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Opinions of Thursday, 21 June 2007

Columnist: Amoo-Appau, Kwaku

Fathia-Nkrumah Was A Victim Of Nkrumaism - A Rejoinder

This article is a rejoinder to one written by Dr Kwame Okoampa-Ahoofe, Jr., titled “Helena-Ritz Fathia-Nkrumah was a Victim of Nkrumaism.” I understand that Dr Okoampa-Ahoofe is a lecturer in English Language and Journalism at Nassau Community College of the State University of New York, Garden City. I also understand that he is the author of a book titled: “Dr J. B. Danquah: Architect of Modern Ghana.”

I found some comments or allegations made by Dr Okoampa-Ahoofe against our first President Osagyefo Dr Kwame Nkrumah (may he rest in peace) very distasteful and unfortunate. In his article, Dr Okoampa-Ahoofe accused the late President of rape and or incest. He wrote and I quote:

“In America,…under the right circumstances, Nkrumah could either have been promptly charged with statutory rape or even incest.”

Dr Okoampa-Ahoofe made such a serious allegation against the first President of Ghana in his article; but no where in the article was he able to substantiate the allegation. As a scholar who likes to exhibit his credentials, I suggest he could have done better than that. He could have, at least, come up with a couple of examples to substantiate his accusation of rape and or incest against the President. To make such a loose and unsubstantiated allegation against the memory and reputation of the first President is, to say the least, very unfortunate and fails all tests of scholarship.

In the article, it was not made quite clear, where the alleged act of rape or incest could have been committed. Was it committed in America? If the alleged rape was committed in America why was he not charged? Or was it Dr Nkrumah’s marriage to Fathia (may she rest in peace) that Dr Okoampa-Ahoofe classifies as rape or incest? I am at a loss. I stand to be corrected. I also could not understand what Dr Okoampa-Ahoofe meant by “under the right circumstances.”

If it is Dr Nkrumah’s marriage to Fathia that Dr Okoampa-Ahoofe classifies as rape or incest, what is the justification for making such an allegation at all? If it is Fathia, how could Dr Nkrumah be accused of incest because Fathia was never a blood relative of Nkrumah or, is he alleging, in his rape claim, that Fathia was under age when she met Nkrumah?. Where is the evidence for this claim?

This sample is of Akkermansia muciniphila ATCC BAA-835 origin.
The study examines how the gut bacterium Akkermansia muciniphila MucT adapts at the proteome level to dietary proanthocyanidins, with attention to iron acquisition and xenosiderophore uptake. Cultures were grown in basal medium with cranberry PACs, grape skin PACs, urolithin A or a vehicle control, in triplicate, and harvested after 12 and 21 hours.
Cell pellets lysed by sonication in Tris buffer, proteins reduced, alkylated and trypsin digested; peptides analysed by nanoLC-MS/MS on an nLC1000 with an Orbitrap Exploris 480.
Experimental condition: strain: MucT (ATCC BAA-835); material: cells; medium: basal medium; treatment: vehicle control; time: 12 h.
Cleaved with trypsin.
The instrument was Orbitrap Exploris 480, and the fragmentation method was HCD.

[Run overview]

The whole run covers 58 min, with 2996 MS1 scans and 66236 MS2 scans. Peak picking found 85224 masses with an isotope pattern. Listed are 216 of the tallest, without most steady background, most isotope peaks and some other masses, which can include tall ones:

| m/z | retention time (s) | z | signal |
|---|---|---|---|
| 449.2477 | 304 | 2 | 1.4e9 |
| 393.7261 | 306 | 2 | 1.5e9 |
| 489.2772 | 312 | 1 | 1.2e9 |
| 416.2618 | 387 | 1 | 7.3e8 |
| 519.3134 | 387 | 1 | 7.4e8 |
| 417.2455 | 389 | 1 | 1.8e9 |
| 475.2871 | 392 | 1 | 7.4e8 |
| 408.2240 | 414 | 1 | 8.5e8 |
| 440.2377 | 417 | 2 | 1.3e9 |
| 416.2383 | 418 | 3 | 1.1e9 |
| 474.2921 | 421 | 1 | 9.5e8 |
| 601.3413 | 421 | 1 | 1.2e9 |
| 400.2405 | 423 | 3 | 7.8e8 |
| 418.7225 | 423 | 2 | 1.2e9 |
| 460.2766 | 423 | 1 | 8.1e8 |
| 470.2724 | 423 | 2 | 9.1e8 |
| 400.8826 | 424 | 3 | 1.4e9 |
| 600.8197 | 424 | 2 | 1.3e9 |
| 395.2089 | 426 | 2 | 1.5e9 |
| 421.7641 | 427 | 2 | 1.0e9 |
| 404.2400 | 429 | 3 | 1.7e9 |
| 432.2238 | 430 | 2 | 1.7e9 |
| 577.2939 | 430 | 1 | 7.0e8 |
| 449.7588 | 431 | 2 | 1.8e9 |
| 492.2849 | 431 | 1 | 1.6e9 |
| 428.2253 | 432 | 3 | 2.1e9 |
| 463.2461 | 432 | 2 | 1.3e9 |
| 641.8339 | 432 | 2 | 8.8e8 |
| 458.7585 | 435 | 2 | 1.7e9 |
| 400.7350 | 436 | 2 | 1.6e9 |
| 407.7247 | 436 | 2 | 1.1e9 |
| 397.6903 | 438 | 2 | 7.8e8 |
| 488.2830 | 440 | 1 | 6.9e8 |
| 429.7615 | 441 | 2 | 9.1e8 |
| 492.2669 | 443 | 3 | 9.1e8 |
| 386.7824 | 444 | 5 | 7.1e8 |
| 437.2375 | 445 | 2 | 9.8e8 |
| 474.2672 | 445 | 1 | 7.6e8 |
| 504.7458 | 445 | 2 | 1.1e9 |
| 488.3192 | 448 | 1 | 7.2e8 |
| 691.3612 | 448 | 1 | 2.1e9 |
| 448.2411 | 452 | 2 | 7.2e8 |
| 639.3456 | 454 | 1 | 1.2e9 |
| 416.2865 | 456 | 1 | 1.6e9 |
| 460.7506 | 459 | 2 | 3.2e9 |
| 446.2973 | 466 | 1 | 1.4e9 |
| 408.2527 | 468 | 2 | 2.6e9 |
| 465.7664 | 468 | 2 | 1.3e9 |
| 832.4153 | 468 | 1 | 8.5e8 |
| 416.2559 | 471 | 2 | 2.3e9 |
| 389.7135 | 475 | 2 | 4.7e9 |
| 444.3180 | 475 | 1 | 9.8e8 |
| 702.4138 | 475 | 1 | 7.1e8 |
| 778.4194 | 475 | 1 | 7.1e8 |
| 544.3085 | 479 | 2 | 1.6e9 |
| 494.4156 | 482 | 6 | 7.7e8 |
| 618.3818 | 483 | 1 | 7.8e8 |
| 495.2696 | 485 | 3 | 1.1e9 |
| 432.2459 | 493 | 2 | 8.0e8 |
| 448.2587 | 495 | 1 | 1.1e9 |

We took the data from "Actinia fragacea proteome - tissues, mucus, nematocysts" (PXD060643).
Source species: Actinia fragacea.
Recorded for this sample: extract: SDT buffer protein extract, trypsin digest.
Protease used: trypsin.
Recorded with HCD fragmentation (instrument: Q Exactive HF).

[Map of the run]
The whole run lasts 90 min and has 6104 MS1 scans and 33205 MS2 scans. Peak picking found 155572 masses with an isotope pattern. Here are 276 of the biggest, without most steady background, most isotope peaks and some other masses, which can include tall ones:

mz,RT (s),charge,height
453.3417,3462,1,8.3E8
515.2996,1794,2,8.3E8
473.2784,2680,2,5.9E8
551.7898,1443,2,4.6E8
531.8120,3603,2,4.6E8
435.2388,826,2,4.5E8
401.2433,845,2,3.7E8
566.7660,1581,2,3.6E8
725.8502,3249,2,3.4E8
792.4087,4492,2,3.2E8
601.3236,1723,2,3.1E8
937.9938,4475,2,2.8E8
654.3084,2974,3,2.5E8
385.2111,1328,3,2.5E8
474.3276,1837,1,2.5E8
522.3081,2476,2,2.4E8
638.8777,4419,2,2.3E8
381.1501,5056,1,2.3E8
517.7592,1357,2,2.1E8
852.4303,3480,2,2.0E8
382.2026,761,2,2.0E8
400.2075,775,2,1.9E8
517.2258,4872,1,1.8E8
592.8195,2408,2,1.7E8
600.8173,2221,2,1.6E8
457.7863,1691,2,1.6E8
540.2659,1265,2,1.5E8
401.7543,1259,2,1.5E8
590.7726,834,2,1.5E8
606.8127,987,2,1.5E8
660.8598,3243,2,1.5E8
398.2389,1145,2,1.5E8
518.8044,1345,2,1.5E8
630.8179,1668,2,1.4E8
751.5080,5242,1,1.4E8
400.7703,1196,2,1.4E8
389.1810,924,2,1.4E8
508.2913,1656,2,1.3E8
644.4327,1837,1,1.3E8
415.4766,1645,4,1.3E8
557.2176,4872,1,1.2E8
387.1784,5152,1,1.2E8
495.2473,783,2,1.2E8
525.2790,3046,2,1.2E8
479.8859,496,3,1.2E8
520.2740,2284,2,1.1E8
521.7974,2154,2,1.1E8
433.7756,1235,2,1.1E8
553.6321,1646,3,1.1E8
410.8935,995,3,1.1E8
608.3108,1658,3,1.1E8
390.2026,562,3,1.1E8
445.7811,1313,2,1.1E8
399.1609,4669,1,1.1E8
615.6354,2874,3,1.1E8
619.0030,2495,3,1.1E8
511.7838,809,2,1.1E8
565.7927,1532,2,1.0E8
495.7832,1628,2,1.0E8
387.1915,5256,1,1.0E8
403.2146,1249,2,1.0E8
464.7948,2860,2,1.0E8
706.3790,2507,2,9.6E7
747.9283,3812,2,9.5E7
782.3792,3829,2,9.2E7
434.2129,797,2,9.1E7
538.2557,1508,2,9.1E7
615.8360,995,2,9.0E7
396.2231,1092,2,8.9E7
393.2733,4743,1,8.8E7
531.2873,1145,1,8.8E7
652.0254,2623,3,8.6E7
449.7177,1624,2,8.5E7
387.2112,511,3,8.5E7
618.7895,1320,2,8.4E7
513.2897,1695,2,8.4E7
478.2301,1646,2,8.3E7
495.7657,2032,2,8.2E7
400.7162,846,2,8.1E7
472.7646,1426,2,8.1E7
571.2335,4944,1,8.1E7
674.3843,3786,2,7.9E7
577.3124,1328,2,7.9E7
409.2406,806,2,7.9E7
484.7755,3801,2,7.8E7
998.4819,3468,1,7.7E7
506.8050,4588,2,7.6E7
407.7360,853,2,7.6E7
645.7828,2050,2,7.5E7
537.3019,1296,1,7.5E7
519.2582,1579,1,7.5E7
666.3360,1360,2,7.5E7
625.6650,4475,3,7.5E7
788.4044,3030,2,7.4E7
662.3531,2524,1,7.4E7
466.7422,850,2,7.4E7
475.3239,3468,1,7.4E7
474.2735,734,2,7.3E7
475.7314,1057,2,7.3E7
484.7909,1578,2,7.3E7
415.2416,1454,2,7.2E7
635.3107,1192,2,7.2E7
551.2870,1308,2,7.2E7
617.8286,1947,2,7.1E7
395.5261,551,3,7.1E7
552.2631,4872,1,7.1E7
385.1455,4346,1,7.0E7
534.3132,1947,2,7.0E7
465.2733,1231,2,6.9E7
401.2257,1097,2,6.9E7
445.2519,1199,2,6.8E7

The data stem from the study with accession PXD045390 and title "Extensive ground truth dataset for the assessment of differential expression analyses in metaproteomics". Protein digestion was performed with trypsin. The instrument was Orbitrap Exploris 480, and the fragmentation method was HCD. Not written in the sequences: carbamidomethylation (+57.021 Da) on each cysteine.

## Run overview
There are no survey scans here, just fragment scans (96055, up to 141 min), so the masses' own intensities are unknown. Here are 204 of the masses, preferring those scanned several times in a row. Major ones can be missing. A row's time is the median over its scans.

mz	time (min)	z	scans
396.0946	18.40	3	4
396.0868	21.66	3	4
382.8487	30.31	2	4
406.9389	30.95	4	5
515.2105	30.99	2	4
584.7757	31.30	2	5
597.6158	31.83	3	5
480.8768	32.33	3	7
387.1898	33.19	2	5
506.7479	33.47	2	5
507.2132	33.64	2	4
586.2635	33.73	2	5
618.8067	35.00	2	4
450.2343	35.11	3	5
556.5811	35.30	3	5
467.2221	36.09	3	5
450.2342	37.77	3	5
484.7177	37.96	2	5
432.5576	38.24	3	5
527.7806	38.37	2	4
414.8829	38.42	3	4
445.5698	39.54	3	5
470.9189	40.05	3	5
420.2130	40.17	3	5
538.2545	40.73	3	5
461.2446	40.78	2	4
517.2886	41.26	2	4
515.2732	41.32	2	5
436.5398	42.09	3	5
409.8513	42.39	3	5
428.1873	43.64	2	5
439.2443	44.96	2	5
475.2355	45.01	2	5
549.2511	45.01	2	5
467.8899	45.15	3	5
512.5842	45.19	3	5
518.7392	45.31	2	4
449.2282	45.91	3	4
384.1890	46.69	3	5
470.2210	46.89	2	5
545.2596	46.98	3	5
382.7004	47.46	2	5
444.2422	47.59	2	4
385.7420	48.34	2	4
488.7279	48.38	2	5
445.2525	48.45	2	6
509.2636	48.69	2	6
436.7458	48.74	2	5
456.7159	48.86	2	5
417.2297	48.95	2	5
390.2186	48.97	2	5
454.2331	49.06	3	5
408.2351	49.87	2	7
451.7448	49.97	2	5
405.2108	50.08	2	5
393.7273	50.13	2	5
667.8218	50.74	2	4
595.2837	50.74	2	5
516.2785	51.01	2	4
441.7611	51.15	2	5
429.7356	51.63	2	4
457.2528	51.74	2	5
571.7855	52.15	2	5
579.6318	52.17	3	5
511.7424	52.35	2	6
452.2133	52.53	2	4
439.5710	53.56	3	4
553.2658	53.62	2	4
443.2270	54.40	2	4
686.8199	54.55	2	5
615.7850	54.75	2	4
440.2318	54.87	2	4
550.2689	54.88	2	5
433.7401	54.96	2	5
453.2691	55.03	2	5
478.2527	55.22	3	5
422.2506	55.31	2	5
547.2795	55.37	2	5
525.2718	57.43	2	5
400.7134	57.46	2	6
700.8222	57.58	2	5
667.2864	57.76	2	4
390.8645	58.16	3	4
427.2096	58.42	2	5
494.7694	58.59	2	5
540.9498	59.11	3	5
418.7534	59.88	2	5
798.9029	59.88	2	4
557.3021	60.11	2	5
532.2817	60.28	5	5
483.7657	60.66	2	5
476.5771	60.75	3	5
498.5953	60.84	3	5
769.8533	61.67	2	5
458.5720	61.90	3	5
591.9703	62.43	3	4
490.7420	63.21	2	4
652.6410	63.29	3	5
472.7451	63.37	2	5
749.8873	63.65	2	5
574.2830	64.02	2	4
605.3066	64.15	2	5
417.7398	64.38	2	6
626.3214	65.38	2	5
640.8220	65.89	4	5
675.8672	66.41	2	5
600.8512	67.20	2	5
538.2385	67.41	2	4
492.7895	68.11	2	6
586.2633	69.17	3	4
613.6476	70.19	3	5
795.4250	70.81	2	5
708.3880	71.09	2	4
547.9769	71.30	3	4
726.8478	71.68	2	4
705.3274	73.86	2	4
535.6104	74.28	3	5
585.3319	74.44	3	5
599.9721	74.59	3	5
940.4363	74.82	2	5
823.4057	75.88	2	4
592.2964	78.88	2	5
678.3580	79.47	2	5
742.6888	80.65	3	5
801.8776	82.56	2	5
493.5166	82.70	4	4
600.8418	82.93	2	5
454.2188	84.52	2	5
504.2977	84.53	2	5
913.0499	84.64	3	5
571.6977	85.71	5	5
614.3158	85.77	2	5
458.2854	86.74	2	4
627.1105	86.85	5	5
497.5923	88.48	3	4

In the article, Dr Okoampa-Ahoofe expressed doubts that Dr Nkrumah ever married Fathia. Let Dr Okoampa-Ahoofe be advised that, we have it on the authority of Gamel Nkrumah that, his father (and I quote):

“…married Fathia on the evening of her arrival in Ghana: New Year’s Eve, 1957-1958.”

According to Gamel, Dr Kwame Nkrumah married Fathia in a civil ceremony devoid of pomp and fanfare.

So Dr Okoampa-Ahoofe , where is the allegation of rape or incest coming from? Or is it lack of integrity on your part, in spite of your education? People of integrity do not make such loose and unsubstantiated allegations to tarnish the image of others be they alive or dead.

I challenge Dr Okoampa-Ahoofe to come out with the facts, if any. Failing that he should render a public apology to the memory of our beloved first President, Dr Kwame Nkrumah, his recently deceased spouse, Madam Fathia Nkrumah, and their children, friends and well-wishers alike for making such loose, unfounded, malicious and irresponsible allegations to tarnish the image and memory of the first President of Ghana, Dr Kwame Nkrumah, and also make an undertaking to refrain from making such loose and unsubstantiated allegations against any other personality in the future.